Sunday, February 01, 2009

The Return of the Native

Glenurquhart 4 Boleskine 0
Iain Macleod has been a long time gone: in terms of experience and medals you could say he made the right move when he shifted his shinty playing talents over the hill .However all that is in the past – this past Saturday he was back in the black and red for the first time this century and you have also to say, with a goal in the 80th minute, it was a dream debut.
Macleod lined up in Manager Henderson’s youthful team – which for the record included a number of youngsters who had defeated Beauly under-17s that very morning (5-3 as it happens, with goals from Ben Hosie, Neale Reid and Ewan Brady) and played a well-nigh perfect part at full centre in a match which, though it turned out fine in the end did not always feel as if it would be a straight forward victory.
Of course the truth is you never know how friendlies are going to turn out but given that Boleskine are a one team club there was every chance that a side with too many youngsters might find itself in trouble. In recognition of this Hendo and new sidekick Glen legend Mike Cameron rostered a side which contained up to 6 subs so that in addition to old heads like Gary Smith and Davie Stewart , youth players like Ewan Brady, Ross MacDiarmid , Calum Smith and Ewan Menzies were wearing the black and red too. There were Glen call-offs too-Donald Fraser, Ross MacAulay and Calum Fraser were unavailable while Gary Mackintosh is recovering from knee surgery. Ian Macdonald too was absent and while his presence is a necessity for the bigger games, against Boleskine young Drew Maclennan stepped into the full back role like a veteran.
Boleskine too looked to be a little short up front and as such they never really threatened in the match and sadly missed a penalty. This now means that Dave Emery in goal has not been beaten by the last two penalties he faced, though this one, unlike the superb save at Ardnamurchan, was a shot that flew past the post.
With Graham Black and Matthew Ross in the back line, Boleskine, though they were short of firepower up front, were not easy to score against and it took up till 40 minutes of even play before Calum Miller opened the scoring for the Glen with a fine drive.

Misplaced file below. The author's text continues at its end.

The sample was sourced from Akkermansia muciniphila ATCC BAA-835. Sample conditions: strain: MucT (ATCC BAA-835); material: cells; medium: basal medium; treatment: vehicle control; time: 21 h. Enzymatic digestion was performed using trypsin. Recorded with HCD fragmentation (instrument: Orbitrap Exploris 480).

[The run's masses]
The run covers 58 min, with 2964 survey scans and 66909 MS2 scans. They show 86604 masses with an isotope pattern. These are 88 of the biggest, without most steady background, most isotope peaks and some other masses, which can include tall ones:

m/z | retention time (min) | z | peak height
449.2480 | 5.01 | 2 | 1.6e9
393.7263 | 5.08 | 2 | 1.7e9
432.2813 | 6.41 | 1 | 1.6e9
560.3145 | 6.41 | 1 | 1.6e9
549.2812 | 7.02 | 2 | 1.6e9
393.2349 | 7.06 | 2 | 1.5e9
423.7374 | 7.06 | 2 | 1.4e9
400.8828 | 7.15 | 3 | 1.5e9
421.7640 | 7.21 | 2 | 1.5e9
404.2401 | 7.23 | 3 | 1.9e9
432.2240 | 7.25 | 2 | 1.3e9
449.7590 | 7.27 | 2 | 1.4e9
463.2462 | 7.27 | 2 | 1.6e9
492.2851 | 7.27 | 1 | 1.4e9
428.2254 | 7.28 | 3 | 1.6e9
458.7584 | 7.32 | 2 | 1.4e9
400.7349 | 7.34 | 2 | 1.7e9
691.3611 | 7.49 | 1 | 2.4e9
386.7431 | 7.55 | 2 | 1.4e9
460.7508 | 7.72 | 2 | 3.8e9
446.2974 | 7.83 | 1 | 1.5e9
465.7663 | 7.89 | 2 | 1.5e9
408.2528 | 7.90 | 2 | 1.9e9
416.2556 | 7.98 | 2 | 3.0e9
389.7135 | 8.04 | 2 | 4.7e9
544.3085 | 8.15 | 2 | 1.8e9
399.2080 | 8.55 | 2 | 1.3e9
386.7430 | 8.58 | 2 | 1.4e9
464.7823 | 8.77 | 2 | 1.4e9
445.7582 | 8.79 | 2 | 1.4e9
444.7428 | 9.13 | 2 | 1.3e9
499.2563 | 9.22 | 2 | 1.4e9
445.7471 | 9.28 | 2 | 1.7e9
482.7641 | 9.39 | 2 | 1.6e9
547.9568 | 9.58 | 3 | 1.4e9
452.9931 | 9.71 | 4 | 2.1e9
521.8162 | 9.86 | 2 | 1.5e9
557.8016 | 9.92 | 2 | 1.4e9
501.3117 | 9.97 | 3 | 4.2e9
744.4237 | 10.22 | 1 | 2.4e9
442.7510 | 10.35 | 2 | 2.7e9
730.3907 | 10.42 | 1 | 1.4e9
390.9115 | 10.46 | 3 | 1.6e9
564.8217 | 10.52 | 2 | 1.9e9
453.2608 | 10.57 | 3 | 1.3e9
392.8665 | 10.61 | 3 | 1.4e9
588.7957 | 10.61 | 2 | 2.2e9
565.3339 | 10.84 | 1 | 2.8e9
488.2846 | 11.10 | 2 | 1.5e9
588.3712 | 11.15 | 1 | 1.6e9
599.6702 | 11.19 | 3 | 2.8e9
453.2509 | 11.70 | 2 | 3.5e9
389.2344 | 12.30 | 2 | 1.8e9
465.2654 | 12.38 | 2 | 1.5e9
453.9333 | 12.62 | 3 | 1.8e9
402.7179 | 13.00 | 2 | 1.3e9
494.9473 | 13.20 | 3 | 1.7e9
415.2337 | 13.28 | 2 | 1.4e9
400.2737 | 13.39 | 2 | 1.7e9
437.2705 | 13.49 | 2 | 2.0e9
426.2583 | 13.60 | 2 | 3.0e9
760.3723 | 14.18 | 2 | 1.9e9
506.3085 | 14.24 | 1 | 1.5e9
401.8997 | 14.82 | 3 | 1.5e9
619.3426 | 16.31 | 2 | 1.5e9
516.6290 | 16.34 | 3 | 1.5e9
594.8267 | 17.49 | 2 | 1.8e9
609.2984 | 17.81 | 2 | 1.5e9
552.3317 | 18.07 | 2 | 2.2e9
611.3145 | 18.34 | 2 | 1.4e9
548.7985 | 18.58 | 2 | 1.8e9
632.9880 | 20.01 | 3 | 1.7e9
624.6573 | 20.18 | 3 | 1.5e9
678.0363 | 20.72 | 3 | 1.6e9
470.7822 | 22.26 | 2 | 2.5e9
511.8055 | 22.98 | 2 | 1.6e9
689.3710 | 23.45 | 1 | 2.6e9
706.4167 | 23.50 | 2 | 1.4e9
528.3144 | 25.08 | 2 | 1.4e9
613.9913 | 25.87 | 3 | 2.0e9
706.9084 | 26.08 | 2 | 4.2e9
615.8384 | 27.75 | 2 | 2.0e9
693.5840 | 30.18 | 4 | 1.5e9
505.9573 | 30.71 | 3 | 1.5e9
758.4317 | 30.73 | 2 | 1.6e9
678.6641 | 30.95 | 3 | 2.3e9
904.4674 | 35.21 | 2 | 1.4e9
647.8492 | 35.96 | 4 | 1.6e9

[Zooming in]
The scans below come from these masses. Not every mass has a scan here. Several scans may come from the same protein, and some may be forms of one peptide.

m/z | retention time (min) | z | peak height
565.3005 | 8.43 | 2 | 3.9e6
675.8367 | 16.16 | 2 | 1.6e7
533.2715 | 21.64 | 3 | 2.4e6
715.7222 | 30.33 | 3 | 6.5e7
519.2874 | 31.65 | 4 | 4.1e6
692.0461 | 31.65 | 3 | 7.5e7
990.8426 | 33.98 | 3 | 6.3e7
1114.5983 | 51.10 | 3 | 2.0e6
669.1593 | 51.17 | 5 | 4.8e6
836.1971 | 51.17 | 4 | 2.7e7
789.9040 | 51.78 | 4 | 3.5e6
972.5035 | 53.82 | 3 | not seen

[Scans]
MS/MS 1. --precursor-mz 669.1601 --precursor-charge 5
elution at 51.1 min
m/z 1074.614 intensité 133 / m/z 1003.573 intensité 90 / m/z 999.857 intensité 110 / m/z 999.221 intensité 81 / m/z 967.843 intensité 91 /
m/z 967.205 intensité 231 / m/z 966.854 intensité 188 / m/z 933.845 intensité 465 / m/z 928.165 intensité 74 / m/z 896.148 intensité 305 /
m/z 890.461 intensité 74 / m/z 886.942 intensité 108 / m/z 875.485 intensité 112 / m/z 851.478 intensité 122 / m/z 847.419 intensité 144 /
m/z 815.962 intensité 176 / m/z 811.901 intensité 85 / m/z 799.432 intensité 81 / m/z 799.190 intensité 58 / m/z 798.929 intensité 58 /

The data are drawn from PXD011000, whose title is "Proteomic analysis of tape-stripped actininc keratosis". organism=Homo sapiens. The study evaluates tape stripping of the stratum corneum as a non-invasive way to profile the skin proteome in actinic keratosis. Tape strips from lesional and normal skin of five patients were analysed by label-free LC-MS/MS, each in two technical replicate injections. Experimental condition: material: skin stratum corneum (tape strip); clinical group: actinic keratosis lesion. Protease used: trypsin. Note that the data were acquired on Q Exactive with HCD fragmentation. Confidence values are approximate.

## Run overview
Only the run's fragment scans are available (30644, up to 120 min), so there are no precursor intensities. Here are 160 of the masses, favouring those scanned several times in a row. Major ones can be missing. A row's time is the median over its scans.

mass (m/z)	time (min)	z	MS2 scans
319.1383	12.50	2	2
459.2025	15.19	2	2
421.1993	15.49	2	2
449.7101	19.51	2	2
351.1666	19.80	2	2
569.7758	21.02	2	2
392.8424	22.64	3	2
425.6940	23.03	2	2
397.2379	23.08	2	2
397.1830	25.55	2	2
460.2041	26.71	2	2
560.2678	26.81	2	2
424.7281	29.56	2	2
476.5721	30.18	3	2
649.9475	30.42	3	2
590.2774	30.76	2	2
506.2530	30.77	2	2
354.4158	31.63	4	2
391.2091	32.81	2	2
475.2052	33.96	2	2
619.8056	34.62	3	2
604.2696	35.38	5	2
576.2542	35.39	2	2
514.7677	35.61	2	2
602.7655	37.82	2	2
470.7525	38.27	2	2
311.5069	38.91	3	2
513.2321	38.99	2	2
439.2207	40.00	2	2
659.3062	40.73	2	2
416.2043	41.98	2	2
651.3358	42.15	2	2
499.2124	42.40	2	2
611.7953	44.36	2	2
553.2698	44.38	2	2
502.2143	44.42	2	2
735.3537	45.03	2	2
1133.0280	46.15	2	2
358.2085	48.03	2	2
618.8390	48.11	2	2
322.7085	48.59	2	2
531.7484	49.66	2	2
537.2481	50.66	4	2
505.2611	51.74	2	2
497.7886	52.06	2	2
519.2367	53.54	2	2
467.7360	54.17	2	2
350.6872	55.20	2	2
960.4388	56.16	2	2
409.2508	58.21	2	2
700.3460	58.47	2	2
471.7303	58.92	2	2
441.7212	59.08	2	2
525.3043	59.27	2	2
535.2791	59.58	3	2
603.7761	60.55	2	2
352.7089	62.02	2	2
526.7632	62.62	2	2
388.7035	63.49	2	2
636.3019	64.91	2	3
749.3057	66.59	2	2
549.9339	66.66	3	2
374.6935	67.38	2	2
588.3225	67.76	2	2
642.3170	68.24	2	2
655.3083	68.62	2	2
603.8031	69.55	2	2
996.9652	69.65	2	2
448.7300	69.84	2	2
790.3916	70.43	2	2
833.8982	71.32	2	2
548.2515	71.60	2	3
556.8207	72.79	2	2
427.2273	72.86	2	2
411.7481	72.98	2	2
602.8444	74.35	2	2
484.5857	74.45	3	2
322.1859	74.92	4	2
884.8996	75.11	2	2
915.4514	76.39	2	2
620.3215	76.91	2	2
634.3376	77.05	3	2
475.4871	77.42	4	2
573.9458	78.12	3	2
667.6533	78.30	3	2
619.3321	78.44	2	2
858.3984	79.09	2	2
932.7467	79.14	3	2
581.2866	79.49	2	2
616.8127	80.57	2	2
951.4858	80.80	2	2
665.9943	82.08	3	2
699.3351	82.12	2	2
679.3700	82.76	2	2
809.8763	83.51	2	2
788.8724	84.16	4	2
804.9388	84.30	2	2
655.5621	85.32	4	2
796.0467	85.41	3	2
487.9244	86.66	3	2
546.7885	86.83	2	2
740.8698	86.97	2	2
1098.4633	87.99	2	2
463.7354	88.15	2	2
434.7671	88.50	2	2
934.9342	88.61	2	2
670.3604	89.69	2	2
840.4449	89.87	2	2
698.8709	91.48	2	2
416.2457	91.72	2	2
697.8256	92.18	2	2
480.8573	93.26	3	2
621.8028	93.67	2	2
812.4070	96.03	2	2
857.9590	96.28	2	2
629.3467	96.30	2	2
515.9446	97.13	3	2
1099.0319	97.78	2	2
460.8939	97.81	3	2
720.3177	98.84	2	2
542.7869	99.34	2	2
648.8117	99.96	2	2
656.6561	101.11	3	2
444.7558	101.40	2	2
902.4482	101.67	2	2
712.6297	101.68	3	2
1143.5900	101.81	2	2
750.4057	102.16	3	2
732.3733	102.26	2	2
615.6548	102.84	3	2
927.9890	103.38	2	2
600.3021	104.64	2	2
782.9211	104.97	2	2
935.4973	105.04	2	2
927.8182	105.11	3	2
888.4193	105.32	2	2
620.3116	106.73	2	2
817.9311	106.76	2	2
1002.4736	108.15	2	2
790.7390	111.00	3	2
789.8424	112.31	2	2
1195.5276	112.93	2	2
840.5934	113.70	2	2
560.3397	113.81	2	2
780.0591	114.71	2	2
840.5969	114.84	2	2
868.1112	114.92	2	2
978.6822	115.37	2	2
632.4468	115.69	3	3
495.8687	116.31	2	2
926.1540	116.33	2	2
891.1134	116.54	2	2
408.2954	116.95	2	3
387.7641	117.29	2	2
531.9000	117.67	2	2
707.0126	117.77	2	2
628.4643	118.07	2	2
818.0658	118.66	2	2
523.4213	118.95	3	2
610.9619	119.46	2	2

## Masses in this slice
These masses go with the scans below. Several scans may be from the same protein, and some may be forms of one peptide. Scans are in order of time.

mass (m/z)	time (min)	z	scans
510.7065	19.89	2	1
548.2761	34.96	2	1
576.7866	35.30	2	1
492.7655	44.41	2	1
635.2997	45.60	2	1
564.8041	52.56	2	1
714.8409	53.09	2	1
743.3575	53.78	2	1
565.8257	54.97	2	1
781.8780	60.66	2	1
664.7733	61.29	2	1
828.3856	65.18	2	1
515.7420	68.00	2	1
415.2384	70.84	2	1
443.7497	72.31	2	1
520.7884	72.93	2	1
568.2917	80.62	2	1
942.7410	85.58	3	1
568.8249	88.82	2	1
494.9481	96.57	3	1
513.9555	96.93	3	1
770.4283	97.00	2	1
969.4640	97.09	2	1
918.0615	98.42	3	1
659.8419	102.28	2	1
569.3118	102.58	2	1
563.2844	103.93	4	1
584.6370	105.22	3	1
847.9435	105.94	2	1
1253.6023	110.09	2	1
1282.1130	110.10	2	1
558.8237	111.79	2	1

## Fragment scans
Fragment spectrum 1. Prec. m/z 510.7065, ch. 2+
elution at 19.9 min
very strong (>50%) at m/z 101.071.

The second half saw some juggling of Glen players-Ewan Menzies came on at wing back and put in an extremely fine shift with nice long hitting up the line- and the new line up saw David Smart running in on goal in 50 minutes to put the Glen two up. A minute later it was disaster for the Boleskine keeper who otherwise had a fine afternoon when he palmed a long ball that was going past the post back in to the path of Glen front man Davie Stewart who gratefully accepted the gift.
The game then settled back into its default position with Glen pressure and Boleskine defending that at times was on the robust side of desperate as Glen forward Brad Dickson will doubtless testify. At the same time, the Glen forwards probably were guilty of overplaying the ball to some extent.
The Glen defenders however were on their toes and despite the concession of a penalty looked comfortable at the back with Euan Fraser in particularly fine form along with Maclennan, Menzies and the two Smiths, Calum and Gary.
The older heads were however concentrating on how well Mr Macleod was playing and despite the nature of the opposition they were not disappointed. Of course there will be quicker and more physically intense matches but Macleod’s sharp shinty brain was clear to all: he did most things without fuss, read the game and anticipated much and at all times was keen to move the ball wide. When circumstances called for the long hit, he hit it long. When the little slip was on, that is what he used.
The final polish to the afternoon’s performance was provided by the goal and the Wing Centre who is often accused of blethering rather than watching a match, observed the whole thing. It was a simple goal and deserves a simple description.
The Boleskine defence, under pressure as always, did not manage to get the ball out to that no man’s land between the buckshee back and the full centre. Macleod ran on to the ball, tussled with his opponent and fired a long ball forward which was too much for the keeper to deal with.
That goal signalled the end of the story and the urgency ebbed away from the game, helped, no doubt, by the bitterly cold wind that was blowing in, one can only assume, from Strathglass. Well maybe not, for after all Iain Macleod is a native of the Glen and the Wing Centre is certainly glad that he has decided to return.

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